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At the Market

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"Chidori, hurry up!"

"Coming, Mom!" Chidori had been looking at one of the merchant stalls in the marketplace; the stall was covered with beautiful cloth, embroidered in more colors than she could count. Now she turned to find her mother, who was hard to recognize at first glance in her headscarf and long dress.

Dad's work took him all over the world, but this was the first time Chidori'd been able to come. She liked trying all the different foods, and she kept trying to hear all the different languages Dad had told her people spoke in the country. He'd taught her a few Persian words, but she'd been able to understand salam, and that only a few times.

"Are you hungry?" Mom asked. "I thought we might get some bread."

"Sure," Chidori said, smiling.

 

Mother wasn't feeling well, so Kashim went to the market alone, the cart filled with fleeces from their last shearing. Her illnesses had gotten more frequent in the past year, and it worried him.

Still, she was as strong as she'd ever been, and he'd grown and gotten stronger over the winter. He'd held the sheep firmly as she clipped the thick wool, and the tribe had worked together to help card the fleeces. Huma and Aliya had begun spinning, but Mohammed preferred to have his wife work the wool for his carpets. Kashim hoped that one day he'd be able to see her at her dye pots, turning the natural colors of their animals into brilliant yellow, scarlet and blue.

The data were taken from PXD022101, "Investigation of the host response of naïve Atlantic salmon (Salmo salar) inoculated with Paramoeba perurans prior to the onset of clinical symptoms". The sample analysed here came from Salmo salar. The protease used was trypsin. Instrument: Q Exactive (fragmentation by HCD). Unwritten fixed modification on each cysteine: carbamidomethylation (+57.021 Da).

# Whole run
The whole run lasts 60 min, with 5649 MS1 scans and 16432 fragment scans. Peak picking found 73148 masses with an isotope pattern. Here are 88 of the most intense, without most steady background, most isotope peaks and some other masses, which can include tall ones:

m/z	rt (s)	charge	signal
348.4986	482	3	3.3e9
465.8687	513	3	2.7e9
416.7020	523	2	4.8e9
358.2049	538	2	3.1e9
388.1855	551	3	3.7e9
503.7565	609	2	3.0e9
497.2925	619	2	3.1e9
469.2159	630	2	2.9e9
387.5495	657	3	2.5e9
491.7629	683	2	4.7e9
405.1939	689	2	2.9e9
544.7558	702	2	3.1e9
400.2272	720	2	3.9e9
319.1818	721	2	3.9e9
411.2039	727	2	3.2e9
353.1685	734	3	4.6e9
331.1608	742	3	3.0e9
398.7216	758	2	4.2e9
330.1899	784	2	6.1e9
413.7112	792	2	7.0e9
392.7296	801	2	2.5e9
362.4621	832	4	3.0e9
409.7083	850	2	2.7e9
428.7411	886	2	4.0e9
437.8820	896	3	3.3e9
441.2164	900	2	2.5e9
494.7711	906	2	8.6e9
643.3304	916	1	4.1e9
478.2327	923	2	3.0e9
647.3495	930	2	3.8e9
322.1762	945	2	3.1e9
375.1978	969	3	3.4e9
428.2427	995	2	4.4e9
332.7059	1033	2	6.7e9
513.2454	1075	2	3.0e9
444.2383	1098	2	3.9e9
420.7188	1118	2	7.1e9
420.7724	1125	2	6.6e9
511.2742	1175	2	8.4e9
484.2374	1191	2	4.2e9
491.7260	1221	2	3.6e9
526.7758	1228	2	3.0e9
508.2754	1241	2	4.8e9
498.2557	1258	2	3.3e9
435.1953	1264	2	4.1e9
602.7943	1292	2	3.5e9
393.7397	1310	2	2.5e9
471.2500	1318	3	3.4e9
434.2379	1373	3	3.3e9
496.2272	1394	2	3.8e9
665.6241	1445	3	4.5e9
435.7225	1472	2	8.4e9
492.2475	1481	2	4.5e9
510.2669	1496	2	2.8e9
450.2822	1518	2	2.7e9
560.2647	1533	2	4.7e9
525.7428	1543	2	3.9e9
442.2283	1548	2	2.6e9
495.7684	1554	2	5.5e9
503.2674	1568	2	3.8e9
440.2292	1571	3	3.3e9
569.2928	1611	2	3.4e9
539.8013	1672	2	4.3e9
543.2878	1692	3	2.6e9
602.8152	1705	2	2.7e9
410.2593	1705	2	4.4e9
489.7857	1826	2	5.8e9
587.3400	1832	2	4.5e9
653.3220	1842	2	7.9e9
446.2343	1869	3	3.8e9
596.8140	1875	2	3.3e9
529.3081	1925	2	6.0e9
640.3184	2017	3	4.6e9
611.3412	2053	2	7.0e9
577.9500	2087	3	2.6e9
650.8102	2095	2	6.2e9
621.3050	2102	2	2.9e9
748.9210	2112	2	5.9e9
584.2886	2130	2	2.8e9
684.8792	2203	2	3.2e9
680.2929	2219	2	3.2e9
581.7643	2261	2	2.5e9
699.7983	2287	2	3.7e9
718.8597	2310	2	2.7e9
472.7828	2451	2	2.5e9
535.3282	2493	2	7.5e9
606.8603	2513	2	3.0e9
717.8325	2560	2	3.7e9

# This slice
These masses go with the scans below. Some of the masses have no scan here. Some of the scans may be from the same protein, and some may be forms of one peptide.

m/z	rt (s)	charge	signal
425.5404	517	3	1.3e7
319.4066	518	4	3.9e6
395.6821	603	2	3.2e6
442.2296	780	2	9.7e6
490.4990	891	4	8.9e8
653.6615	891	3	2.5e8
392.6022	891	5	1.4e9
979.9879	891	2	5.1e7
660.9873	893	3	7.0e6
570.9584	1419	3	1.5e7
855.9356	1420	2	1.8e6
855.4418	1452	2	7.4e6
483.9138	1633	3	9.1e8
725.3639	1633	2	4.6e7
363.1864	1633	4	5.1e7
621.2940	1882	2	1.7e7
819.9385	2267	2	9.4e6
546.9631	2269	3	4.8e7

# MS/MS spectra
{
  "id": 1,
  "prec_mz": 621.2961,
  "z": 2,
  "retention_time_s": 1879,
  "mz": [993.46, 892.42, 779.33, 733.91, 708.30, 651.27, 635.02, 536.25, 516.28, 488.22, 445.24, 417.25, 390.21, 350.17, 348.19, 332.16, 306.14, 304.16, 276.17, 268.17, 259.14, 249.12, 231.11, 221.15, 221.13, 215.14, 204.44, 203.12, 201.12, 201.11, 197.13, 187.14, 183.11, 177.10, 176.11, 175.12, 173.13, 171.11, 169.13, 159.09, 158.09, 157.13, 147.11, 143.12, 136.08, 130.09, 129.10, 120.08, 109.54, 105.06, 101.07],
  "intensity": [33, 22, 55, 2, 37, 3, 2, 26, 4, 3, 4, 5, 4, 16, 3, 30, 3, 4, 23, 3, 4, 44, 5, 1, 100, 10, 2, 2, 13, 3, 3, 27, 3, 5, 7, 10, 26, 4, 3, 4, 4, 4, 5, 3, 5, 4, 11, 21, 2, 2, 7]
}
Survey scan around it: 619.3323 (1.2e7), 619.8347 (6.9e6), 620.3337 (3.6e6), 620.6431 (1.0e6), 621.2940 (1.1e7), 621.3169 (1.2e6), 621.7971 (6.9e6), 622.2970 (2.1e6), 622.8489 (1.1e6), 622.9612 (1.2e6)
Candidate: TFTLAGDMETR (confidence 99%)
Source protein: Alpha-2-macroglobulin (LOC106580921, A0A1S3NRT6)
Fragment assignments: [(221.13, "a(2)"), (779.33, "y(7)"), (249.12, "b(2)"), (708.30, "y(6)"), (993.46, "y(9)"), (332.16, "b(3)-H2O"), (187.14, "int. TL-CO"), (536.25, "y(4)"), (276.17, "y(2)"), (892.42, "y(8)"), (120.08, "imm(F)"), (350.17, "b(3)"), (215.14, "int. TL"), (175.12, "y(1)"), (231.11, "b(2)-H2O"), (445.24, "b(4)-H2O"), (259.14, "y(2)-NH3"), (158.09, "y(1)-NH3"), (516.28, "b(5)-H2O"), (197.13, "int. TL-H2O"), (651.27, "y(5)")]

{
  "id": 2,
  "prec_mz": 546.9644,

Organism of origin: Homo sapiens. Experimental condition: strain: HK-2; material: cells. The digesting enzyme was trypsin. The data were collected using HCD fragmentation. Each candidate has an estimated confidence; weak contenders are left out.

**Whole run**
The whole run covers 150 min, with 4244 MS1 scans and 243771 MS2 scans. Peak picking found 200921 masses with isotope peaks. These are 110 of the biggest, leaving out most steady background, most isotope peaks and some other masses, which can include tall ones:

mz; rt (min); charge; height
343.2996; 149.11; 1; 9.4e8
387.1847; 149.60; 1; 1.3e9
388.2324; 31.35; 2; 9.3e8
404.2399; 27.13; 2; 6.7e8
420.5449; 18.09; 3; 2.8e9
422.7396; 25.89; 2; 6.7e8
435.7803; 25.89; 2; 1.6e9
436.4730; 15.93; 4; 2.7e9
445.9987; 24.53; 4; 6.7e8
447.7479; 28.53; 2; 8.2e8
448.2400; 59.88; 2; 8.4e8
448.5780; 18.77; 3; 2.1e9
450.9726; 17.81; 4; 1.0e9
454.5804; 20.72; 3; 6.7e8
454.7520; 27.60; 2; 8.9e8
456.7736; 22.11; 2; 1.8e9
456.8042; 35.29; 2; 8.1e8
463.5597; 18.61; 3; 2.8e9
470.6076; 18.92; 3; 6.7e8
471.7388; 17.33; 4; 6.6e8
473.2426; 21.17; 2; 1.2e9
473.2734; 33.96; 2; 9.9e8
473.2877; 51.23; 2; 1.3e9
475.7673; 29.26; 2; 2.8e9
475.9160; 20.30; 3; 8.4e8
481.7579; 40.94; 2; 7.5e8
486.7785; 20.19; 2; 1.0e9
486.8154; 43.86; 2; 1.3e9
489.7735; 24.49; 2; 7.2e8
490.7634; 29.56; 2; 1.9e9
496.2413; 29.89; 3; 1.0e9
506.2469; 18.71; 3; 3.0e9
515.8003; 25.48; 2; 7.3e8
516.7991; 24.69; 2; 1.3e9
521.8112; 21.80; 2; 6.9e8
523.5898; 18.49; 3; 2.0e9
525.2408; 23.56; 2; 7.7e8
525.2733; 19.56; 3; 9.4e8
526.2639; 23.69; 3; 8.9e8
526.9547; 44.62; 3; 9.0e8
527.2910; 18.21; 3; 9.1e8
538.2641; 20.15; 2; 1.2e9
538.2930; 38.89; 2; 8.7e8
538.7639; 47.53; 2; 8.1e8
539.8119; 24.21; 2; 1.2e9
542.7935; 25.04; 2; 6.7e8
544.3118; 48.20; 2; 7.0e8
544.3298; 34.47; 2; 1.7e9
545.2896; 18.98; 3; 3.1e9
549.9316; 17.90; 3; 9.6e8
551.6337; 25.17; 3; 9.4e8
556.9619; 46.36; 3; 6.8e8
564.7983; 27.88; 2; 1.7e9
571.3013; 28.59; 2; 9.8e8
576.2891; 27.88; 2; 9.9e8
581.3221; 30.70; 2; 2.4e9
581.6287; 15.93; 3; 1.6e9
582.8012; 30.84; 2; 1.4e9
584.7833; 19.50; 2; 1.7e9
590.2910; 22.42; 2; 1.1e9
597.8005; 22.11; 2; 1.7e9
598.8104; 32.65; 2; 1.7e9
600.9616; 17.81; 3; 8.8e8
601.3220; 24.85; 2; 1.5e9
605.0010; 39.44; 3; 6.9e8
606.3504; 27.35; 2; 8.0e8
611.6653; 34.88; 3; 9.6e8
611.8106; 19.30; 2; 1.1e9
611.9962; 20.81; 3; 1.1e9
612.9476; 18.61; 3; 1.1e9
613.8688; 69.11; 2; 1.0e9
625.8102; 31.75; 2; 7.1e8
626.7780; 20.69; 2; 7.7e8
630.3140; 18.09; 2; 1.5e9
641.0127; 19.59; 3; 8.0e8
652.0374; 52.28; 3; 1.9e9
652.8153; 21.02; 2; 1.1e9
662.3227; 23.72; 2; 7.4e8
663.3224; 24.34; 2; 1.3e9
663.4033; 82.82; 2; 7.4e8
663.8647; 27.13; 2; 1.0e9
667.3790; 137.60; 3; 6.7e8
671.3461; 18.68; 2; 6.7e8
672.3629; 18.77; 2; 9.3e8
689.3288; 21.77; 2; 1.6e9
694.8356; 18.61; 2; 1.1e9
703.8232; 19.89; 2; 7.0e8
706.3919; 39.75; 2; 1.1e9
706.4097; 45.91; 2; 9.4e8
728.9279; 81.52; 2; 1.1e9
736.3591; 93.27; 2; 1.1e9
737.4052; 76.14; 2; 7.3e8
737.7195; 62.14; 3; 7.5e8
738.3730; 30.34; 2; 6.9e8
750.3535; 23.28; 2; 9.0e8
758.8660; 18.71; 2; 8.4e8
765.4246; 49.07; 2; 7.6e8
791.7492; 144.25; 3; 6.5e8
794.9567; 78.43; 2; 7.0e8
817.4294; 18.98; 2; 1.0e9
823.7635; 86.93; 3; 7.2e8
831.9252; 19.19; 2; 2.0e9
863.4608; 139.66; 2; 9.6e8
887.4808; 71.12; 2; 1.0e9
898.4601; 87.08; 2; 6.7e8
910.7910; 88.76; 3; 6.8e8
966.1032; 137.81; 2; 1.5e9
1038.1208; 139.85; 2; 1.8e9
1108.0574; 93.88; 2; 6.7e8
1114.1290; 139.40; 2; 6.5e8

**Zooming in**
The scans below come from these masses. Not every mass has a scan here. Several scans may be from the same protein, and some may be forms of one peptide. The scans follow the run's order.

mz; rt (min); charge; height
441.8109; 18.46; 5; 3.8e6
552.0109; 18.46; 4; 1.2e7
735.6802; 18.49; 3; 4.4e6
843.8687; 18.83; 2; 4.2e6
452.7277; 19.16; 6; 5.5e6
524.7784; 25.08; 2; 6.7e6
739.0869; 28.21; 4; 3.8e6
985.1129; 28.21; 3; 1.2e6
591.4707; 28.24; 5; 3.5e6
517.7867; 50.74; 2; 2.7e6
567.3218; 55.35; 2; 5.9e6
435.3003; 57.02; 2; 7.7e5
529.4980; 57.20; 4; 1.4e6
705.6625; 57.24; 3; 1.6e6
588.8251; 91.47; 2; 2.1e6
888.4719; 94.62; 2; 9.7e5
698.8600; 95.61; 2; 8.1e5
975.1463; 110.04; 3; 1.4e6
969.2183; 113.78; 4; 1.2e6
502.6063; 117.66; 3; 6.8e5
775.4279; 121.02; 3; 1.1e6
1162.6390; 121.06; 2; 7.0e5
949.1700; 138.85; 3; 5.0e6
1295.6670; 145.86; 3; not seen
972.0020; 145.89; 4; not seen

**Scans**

When he reached Mohammed's stall, he was talking to a stranger; in his dark Western business suit, the man looked like a visitor from another world.

"Kashim," Mohammed said, "this man is from Japan, like you!"

Kashim looked up at the stranger. He had dark hair and light brown eyes; his face seemed kind and friendly. He greeted Kashim in what must have been Japanese.

Kashim shook his head to indicate his lack of comprehension. The echoes sounded familiar, but he couldn't make sense of any of the individual words. "I must apologize," he said. "I came to this country when I was very young, and I can no longer--"

"That's all right," the man answered in Persian. "I know your language, so we can talk to one another. My name is Hiroshi. Mohammed says you were found in a plane crash?"

"That's correct," he said. "Mother spoke with the embassy and tried to locate my family, but no one could seem to find my name on the flight list." He shrugged. Sometimes he'd been curious, it was true, but he was happy herding with Mother.